That being said - I went to Ace Hardware and found some identical orings - they were 20mm ID and 22mm OD and 2mm thick. I spent nearly 4 hours trying to get the clamps back on them and I just couldn't get it done. I got incredibly frustrated at that point so I got out the dremel and went to town on the nibbies on the end of each of the pipes and put on some hose clamps and some 3/4" ID heater hose. Just got everything back together (including removing the seat and putting it back in, which was unnecessary and kind of a pain in my knees, but good to know there's no loose coolant floating around in the back). Either way job is done now (tested it to 180*F coolant temp at the heatercore before reassembly - no leaks) and shouldn't go bad in the future. Wrapping those locking needlenose with tape and clamping the heater hoses in the enginebay was the bees knees. Put a towel beneath the joints before pulling out the heatercore, very little spillage. Dumped the heatercore into a clean container and dumped it back into the coolant system after I resealed the system.

Basic List of things to do in order to do this job:
Order the Orings and Plastic Clamps first (3 dealerships around me didn't have it).

Remove the Passenger side glovebox outside (5 Torx screws) (3x connectors)
Remove inset Passenger side glovebox inside (4 torx screws)
Remove BCM (undo all connectors with their latches and remove from metal hanger).

Remove Waterfall (4 Torx Screws)
Remove Center Console (4 torx screws)
Remove Panel below dashboard (4 snaps)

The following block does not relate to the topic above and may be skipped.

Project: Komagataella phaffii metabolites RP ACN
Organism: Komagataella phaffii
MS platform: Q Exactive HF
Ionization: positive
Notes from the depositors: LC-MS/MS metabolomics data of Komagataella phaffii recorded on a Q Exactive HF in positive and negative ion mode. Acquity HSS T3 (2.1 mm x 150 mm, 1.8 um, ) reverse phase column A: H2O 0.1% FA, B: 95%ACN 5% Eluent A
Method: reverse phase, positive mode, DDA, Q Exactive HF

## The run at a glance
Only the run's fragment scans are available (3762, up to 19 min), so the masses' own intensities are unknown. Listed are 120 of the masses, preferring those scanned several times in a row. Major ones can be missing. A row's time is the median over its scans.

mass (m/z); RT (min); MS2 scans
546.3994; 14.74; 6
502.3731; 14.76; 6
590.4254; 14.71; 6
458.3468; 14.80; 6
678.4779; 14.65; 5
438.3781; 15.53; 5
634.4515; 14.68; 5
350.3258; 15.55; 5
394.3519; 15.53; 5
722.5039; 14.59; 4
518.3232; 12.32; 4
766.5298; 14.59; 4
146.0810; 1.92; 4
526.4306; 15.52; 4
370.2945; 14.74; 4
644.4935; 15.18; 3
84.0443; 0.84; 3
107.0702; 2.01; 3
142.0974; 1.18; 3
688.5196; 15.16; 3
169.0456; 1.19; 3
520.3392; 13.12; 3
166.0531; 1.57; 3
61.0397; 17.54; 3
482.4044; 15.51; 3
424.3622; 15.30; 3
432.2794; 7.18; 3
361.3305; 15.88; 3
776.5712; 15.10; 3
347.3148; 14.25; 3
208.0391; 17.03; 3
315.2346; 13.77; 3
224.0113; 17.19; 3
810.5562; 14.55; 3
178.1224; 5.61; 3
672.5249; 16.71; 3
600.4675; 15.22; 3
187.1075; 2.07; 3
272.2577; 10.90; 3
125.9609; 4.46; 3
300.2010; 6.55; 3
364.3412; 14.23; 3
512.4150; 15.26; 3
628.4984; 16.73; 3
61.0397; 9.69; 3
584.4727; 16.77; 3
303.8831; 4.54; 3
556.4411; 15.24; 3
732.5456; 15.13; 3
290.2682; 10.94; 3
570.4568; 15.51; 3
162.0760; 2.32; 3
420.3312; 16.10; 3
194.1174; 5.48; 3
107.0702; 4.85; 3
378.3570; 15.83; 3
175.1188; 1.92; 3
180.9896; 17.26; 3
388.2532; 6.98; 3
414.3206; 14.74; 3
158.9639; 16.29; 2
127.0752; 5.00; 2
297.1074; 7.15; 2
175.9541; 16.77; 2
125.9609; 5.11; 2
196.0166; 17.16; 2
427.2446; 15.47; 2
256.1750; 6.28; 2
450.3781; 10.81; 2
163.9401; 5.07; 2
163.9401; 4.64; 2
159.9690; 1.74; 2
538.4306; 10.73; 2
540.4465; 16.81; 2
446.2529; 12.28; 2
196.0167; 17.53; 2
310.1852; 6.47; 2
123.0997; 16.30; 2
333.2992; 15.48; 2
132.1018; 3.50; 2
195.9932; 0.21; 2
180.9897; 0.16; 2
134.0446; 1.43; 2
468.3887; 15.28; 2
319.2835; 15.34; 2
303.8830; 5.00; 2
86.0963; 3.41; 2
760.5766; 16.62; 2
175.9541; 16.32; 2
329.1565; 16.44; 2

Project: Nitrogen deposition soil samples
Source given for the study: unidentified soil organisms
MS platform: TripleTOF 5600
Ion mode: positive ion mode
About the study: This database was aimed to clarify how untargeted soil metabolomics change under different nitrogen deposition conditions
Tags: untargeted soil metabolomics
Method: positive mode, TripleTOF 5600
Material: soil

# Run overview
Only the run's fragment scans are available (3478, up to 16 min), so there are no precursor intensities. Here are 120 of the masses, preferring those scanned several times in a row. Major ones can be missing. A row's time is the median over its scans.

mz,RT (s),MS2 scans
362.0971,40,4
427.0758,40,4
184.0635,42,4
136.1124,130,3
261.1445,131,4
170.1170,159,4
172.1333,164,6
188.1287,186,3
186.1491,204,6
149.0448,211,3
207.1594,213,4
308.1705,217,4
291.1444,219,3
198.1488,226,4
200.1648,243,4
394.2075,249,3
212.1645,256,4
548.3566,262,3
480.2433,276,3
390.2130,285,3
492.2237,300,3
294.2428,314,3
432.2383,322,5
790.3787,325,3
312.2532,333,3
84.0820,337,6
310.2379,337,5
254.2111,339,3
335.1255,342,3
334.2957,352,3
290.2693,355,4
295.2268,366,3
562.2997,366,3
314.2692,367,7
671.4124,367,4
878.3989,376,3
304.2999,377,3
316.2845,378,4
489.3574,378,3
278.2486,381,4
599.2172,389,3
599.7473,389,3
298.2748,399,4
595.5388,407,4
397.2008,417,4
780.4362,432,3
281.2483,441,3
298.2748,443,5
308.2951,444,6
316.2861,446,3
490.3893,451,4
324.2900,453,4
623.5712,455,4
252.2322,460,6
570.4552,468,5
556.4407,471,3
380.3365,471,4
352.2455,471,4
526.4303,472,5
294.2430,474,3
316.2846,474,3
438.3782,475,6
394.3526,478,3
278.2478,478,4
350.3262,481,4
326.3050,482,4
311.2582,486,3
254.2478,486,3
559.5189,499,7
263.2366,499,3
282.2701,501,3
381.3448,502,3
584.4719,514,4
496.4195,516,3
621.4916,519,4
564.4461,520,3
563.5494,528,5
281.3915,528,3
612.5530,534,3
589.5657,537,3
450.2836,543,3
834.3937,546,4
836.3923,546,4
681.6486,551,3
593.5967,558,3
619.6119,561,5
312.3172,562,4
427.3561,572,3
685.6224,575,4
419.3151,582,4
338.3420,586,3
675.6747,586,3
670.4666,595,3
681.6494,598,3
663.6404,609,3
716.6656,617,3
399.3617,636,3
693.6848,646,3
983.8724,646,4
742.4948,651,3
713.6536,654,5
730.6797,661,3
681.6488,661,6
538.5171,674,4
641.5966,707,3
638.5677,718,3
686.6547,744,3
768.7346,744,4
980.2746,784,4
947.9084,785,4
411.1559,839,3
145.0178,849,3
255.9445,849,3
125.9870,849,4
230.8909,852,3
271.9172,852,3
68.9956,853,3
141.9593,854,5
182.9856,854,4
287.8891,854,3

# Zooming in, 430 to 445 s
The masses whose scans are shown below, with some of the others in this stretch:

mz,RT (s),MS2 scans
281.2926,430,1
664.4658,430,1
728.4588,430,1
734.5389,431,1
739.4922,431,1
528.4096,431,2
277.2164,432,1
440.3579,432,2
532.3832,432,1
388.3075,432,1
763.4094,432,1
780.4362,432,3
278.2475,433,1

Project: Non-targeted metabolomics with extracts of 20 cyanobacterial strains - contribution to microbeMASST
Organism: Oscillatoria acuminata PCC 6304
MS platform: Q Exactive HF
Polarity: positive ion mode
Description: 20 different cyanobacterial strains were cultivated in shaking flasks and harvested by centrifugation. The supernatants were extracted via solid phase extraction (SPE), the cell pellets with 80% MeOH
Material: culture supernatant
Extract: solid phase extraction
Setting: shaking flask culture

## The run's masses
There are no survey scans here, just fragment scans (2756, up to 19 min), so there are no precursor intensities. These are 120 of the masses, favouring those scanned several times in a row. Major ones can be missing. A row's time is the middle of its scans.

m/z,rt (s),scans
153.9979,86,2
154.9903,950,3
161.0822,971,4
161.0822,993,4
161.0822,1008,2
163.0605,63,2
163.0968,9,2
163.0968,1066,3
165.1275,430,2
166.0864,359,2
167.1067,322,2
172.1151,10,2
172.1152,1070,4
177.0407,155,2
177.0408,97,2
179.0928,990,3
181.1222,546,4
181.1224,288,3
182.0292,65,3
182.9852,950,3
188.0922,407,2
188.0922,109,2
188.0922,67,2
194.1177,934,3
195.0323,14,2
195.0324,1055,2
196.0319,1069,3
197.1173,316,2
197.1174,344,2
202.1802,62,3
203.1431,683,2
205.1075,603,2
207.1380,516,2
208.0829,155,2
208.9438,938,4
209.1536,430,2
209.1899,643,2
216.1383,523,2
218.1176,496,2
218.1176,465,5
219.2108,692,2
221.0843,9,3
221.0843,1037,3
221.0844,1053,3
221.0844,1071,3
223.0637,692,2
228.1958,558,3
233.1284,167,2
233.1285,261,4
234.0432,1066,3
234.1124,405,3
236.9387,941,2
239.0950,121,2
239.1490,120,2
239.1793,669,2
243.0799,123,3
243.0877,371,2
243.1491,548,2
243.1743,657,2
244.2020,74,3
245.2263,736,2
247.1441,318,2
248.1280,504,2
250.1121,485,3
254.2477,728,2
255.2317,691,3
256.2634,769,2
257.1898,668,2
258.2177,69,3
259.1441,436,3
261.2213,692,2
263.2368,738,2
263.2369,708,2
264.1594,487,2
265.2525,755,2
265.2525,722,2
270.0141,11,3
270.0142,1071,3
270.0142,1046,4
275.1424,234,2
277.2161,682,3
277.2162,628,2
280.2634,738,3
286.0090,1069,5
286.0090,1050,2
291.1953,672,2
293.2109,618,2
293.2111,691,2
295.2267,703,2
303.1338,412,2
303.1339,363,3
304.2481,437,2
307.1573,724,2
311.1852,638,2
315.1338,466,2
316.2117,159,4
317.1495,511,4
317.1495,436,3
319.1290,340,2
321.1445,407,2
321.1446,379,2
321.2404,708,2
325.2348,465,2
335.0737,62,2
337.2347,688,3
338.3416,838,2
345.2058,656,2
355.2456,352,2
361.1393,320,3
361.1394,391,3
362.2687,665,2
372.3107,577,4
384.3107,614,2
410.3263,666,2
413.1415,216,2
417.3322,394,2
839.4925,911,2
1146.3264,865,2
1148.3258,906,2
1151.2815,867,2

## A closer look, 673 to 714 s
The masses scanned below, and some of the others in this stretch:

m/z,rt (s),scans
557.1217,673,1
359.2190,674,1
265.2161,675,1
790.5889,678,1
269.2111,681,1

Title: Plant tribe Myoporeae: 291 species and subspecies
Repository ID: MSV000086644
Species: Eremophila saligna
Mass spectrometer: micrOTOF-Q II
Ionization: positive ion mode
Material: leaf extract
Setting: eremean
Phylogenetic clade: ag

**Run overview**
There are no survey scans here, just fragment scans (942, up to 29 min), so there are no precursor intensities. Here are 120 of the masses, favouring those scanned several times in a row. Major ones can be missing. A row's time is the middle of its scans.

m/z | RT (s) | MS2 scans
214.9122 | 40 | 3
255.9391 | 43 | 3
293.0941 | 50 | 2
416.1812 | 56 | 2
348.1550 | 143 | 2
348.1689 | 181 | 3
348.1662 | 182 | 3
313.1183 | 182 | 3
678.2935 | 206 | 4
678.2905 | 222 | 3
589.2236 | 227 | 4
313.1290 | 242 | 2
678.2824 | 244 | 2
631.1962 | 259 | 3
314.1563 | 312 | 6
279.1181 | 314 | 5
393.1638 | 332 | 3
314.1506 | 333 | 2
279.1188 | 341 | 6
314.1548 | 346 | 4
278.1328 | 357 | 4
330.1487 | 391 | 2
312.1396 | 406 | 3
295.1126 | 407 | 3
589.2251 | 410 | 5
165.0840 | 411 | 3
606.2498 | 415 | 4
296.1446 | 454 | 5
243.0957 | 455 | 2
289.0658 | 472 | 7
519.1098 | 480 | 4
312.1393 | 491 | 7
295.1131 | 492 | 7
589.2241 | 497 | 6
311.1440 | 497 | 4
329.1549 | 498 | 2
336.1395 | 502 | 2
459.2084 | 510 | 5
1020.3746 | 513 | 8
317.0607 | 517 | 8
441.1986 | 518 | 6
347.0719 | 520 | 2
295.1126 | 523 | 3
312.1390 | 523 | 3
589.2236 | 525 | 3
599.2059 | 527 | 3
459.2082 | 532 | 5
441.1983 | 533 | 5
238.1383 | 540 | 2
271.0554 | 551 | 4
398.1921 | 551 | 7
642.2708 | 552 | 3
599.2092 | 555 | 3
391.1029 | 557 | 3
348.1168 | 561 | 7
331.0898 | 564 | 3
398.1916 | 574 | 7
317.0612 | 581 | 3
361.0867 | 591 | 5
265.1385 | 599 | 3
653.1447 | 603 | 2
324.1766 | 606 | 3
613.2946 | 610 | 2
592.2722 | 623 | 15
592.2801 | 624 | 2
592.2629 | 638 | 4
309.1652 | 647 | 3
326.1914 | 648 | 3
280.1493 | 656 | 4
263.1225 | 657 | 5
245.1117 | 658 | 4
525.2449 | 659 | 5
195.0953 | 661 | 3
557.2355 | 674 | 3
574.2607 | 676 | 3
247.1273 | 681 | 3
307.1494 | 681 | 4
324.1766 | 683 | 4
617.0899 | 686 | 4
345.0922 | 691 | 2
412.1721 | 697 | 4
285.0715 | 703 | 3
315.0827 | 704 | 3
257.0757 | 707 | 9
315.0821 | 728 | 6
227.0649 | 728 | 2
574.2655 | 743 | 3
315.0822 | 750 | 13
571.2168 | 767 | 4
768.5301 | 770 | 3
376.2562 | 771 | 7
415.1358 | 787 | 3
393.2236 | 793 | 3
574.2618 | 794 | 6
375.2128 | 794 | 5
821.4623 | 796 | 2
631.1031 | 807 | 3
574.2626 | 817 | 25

Remove Driverside kickboard (3 Torx Screws) (1 connector if you have climate package).

Remove plastic cross in front of airbox that pushes air to the rear floorboards (flexes and bends no issues).
Remove Metal brackets on each side of airbox (3x 10mm bolts and 1x torx screw each side).
Remove 3x Torx screws each side of airbox.
Airbox cover slides out and down/towards trunk (wiggle and pull and wiggle, you'll see it separate, but be gentle).
(heatercore exposed now).

Remove clamps carefully and slowly separate heatercore from firewall pipes.
Gently lift up and flex and wiggle heatercore out of space. - Viola. Heatercore is very bendable and not very tolerant of it's bendability, so do not bend it.
Gently put things back together - you will notice when it's all perfect everything goes back together smoothly. It was tough to get the airbox cover back on correctly (took me about 3 tries), and the front glovebox cover another 3 tries. I those heater hose sections are 2.5" long - if you cut out the mating bits of each side of the pipe and make it a unform diameter, 3/4" ID hose works very easy and very smoothly to position/reposition/clamp

Start

Halfway done:

Final Result on reassembly:
 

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Looks nice. I would have gone straight to the hose and clamp method, personally. Do you really need to open up the whole airbox for just the leak? I guess it's a good chance to clean out any dirt and mold from the innards though.
 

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Discussion Starter · #4 ·